It’s no secret that Linux fans tend to be fiercely proud of Android, representing as it does Linux’s biggest consumer-focused success so far.
Excitement over the newly unveiled version 4.0 of Google’s wildly popular mobile platform, however, just may be setting a new record.
Buzz over the latest iteration is practically drowning out all other conversations in the blogosphere, in fact, as enthusiasts enumerate all the software’s latest bells, whistles and innovations.
“I think it looks like a fantastic upgrade,” enthused waitingmp in the comments on TechRadar’s “Android 4.0 Ice Cream Sandwich: Everything You Need to Know,” for example.
Similarly, “WOW! Android 4.0 ICS looks incredible,” agreed bradavon. “It’ll give iOS5 a serious run for its money. I’m so excited about this.”
News that the source code for the platform will soon be made available only fanned the flames of excitement, so Linux Girl knew she needed to take the topic to the streets of the blogosphere for some more insight.
Android is great, yes — but what is it, exactly, that’s so exciting about this new version?
‘ICS Will Finish Off iOS’
“Android 4 is a really big deal,” blogger Robert Pogson told Linux Girl.
“All the manufacturers who delayed tablets will now rush to market in time for Christmas,” Pogson explained. “All the manufacturers who hacked 2.2 to run on tablets will now be able to produce a single app to run anywhere, including, eventually, desktops. With the rate of uptake of Android/Linux, ICS will catch the wave and finish off iOS on tablets as well as smartphones.”
Indeed, it’s “nice to see Android leapfrog iOS again,” consultant and Slashdot blogger Gerhard Mack agreed. ” I had seen a few Android features in the last iOS release and was wondering what Android would do to top that.”
Another thing that makes Ice Cream Sandwich “huge,” meanwhile, “is that it is out a year ahead of ‘8,’” Pogson added. “There will be no way M$ can throttle the growth.”
‘The Potential to Scratch More Itches’
Similarly, “this is going to be big!” concurred Barbara Hudson, a blogger on Slashdot who goes by “Tom” on the site.
“There are enough new ‘toys’ (new APIs and classes) to keep programmers and designers excited,” Hudson explained. “It’s that excitement over the new potential to ‘scratch more itches’ that will finally fill the numbers gap between Android and Apple apps.”
A Closed Future?
Slashdot blogger hairyfeet is just “waiting for either Google or the OEMs to ‘pull a TiVo’ and lock the whole thing down,” he told Linux Girl.
“When it started, Google NEEDED the FOSS developers, but now? Even my 70-year-old dad knows what Android is,” hairyfeet explained. “And let’s be honest folks, the constant malware pounding Android really doesn’t look good. That is the downside to being truly open when your competitors aren’t: it’s easier to get malware through an open door than over a walled garden.”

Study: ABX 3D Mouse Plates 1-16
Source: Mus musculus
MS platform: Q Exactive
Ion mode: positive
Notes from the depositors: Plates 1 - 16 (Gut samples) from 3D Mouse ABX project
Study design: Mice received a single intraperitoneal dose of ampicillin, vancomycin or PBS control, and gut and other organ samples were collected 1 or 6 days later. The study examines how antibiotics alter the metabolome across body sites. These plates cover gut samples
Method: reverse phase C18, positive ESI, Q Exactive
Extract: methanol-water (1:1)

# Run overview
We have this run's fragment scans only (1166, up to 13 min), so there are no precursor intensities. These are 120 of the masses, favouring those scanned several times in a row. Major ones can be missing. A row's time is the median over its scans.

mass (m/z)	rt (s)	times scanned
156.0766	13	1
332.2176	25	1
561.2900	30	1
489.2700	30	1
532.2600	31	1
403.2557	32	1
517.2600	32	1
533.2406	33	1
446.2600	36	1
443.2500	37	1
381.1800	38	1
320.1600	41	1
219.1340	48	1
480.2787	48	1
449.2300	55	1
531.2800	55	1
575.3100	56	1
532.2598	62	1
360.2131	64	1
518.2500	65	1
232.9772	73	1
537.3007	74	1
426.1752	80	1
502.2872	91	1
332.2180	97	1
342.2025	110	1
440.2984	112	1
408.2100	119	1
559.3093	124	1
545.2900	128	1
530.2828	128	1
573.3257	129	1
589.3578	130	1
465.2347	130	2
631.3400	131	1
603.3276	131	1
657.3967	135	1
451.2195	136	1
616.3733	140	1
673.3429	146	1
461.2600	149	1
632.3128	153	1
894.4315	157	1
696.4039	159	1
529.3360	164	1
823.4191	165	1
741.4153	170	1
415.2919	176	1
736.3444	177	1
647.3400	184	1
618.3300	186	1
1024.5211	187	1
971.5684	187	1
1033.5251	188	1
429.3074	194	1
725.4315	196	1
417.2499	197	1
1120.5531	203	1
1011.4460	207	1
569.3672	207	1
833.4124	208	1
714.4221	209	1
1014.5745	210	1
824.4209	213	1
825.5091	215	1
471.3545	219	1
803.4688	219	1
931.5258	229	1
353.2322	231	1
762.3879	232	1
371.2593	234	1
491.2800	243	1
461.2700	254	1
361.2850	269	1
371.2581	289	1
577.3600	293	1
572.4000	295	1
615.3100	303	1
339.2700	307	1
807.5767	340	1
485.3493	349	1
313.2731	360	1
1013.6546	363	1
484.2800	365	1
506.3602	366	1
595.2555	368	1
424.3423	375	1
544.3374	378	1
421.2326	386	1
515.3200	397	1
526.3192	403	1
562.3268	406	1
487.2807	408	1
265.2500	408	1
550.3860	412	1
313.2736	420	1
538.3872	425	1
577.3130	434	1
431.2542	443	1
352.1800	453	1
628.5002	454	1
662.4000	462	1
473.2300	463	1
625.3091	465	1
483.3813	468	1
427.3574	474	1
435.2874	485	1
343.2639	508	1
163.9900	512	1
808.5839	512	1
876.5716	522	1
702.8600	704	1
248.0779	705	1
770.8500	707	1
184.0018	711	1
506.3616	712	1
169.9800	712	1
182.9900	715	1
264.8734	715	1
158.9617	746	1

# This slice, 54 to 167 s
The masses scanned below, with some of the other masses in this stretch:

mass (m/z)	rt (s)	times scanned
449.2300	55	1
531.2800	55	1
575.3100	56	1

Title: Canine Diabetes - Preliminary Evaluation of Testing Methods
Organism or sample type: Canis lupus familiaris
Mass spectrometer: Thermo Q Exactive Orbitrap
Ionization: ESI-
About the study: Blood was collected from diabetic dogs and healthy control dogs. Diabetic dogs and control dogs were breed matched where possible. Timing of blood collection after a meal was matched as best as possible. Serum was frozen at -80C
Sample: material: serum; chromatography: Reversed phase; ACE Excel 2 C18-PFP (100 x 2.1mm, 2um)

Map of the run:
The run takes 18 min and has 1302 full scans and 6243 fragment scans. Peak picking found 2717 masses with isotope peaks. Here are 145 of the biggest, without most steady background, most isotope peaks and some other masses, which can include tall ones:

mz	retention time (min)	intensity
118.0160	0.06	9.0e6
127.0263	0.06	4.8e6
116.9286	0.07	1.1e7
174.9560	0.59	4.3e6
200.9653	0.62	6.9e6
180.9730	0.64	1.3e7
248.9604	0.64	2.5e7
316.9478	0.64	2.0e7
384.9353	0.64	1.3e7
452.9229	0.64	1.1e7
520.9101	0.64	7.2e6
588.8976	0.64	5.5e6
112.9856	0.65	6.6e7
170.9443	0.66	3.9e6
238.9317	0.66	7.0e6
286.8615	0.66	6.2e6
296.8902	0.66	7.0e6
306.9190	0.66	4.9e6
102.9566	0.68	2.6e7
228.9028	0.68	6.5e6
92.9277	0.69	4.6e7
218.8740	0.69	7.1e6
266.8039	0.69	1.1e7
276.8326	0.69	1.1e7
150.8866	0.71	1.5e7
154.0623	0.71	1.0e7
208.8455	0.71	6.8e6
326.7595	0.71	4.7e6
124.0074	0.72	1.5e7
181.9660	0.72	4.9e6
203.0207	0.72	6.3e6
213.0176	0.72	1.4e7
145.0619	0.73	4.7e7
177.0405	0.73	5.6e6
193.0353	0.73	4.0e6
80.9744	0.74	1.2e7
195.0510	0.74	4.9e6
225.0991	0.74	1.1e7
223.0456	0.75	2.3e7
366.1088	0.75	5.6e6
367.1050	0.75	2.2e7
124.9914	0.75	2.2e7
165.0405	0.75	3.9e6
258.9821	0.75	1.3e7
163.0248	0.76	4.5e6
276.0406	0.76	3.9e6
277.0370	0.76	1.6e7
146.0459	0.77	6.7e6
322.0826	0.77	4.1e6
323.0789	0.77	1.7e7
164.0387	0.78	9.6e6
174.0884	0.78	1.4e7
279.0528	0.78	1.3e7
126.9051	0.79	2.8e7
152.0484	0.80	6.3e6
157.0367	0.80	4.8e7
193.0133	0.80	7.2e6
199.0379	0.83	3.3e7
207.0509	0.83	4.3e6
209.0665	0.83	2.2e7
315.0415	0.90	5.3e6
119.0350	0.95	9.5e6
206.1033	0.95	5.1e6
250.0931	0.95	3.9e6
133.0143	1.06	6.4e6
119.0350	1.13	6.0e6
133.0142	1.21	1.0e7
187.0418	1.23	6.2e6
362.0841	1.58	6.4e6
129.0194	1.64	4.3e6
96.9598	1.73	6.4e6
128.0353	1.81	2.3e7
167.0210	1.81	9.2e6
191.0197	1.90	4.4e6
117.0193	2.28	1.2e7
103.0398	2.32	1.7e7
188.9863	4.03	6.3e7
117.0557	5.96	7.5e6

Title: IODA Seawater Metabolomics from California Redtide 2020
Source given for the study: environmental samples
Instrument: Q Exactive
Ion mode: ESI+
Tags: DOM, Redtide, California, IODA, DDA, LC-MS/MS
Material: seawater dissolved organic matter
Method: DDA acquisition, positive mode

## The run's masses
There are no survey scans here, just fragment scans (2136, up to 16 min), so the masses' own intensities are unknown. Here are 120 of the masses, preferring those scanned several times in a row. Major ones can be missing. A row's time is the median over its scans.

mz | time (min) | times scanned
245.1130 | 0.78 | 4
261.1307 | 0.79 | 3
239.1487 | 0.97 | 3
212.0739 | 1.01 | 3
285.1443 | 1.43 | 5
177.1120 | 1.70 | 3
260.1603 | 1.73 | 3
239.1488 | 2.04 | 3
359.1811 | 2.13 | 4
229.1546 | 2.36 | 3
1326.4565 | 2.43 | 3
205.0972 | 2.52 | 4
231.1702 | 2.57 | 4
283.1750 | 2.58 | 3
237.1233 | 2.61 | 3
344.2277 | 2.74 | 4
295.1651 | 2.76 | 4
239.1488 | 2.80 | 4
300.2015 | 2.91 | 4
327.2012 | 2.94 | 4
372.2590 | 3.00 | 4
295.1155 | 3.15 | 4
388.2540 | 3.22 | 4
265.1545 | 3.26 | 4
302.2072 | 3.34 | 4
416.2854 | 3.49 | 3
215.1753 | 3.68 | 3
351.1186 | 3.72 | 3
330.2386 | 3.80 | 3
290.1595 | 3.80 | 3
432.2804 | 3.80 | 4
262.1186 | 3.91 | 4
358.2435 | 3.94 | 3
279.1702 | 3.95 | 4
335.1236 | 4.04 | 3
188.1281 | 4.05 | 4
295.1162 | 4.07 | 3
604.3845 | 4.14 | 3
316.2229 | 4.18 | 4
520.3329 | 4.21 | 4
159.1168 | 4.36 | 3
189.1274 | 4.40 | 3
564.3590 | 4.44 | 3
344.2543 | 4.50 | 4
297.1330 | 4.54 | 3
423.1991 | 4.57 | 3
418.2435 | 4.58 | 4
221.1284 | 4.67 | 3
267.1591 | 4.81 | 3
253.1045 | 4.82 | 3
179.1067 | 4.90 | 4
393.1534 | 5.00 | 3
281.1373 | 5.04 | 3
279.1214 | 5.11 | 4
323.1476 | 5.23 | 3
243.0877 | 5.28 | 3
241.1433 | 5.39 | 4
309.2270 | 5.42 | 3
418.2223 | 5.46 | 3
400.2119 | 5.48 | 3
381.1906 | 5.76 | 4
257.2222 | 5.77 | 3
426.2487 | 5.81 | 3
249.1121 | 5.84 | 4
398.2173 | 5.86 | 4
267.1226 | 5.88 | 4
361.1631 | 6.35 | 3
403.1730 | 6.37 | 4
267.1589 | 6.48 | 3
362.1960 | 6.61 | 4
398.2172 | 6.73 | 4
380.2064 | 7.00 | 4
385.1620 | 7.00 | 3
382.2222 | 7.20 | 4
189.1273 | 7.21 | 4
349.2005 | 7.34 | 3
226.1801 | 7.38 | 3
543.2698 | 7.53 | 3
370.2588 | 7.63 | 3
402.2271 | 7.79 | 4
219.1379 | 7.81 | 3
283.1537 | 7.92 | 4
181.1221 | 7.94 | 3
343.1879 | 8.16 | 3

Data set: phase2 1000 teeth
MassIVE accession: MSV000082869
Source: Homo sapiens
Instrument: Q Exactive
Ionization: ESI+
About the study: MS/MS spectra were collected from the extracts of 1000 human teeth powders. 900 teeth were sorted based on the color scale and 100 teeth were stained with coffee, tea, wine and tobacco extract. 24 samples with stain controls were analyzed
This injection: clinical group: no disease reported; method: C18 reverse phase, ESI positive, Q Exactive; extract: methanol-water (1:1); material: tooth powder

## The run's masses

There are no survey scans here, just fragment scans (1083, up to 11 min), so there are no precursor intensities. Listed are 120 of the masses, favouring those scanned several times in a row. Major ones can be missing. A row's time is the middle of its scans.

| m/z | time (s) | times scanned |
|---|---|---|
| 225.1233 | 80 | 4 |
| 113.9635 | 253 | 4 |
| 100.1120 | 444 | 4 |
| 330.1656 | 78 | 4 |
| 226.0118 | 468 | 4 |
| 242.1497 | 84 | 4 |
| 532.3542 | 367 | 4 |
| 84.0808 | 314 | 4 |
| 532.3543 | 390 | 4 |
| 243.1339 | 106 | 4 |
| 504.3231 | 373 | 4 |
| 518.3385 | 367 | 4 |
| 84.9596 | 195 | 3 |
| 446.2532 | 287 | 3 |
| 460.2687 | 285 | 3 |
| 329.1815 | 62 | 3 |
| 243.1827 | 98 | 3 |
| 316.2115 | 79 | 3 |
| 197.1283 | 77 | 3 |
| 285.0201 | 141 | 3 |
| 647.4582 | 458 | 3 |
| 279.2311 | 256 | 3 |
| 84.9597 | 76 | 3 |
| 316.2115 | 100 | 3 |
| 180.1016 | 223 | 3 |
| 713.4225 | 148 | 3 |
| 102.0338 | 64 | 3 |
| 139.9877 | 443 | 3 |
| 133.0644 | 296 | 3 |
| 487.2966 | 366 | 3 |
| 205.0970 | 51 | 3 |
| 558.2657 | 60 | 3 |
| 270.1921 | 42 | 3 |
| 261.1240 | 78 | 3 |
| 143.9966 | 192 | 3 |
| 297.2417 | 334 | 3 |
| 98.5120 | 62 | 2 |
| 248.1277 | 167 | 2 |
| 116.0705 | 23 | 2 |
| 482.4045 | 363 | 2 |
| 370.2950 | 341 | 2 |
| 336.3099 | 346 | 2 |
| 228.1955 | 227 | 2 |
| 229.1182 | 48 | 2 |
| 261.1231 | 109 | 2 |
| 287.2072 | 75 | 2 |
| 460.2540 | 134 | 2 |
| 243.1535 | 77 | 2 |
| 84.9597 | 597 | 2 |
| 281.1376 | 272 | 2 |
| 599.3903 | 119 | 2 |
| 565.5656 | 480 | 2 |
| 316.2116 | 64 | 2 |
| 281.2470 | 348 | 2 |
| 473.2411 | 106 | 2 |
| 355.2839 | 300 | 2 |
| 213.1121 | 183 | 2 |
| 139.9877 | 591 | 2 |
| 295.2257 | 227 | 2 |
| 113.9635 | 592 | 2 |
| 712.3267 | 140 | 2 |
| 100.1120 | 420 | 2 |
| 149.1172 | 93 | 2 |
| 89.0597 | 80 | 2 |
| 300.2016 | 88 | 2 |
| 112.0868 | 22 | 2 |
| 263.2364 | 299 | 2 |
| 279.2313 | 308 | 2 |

Carriers, meanwhile, “have ALWAYS loved locked-down phones,” he added. “After all, that is how they can sell ‘features,’ which is just uncrippling something the phone already has but has been disabled.”
Bottom line? “Mark my words: by Android 6, it’ll probably be about as ‘open’ as Apple’s offering,” hairyfeet predicted.
‘That Was a Mistake’
For the time being, however, “Android 4.0 will be open source,” Roberto Lim, a lawyer and blogger on Mobile Raptor, reminded Linux Girl.
“What ICS really does is it corrects the debacle of Android 3.0,” Lim added.
“When Google decided to come out with a separate operating system for tablets, that was a mistake,” he explained. “Instead of coming out with an operating system for tablets they should have worked on making a scalable user interface.”
From ‘Vanilla’ to ‘Banana Split’
The most important thing about Ice Cream Sandwich is that “there seems to be a change in the wind insofar as Android being a pure operating system is concerned,” Lim asserted.
“With Android 1.6 to 2.3, the ‘vanilla’ version was a pretty basic OS, which provided the minimum necessary smartphone functionality,” he noted. “Manufacturers released their own customized versions of Android, which could be a simple re-skin or a user interface deeply integrated into the Android OS adding a whole new set of features.”
Now, with Ice Cream Sandwich, “the vanilla Android install is not very much like ‘vanilla’ anymore, but more like a Banana Split,” Lim concluded. “After ICS, the difference between manufacturer-customized UI’s is likely to be only skin deep.”
The addition of more functionality in the basic Android operating system, meanwhile, “will make a fair number of apps irrelevant,” he predicted.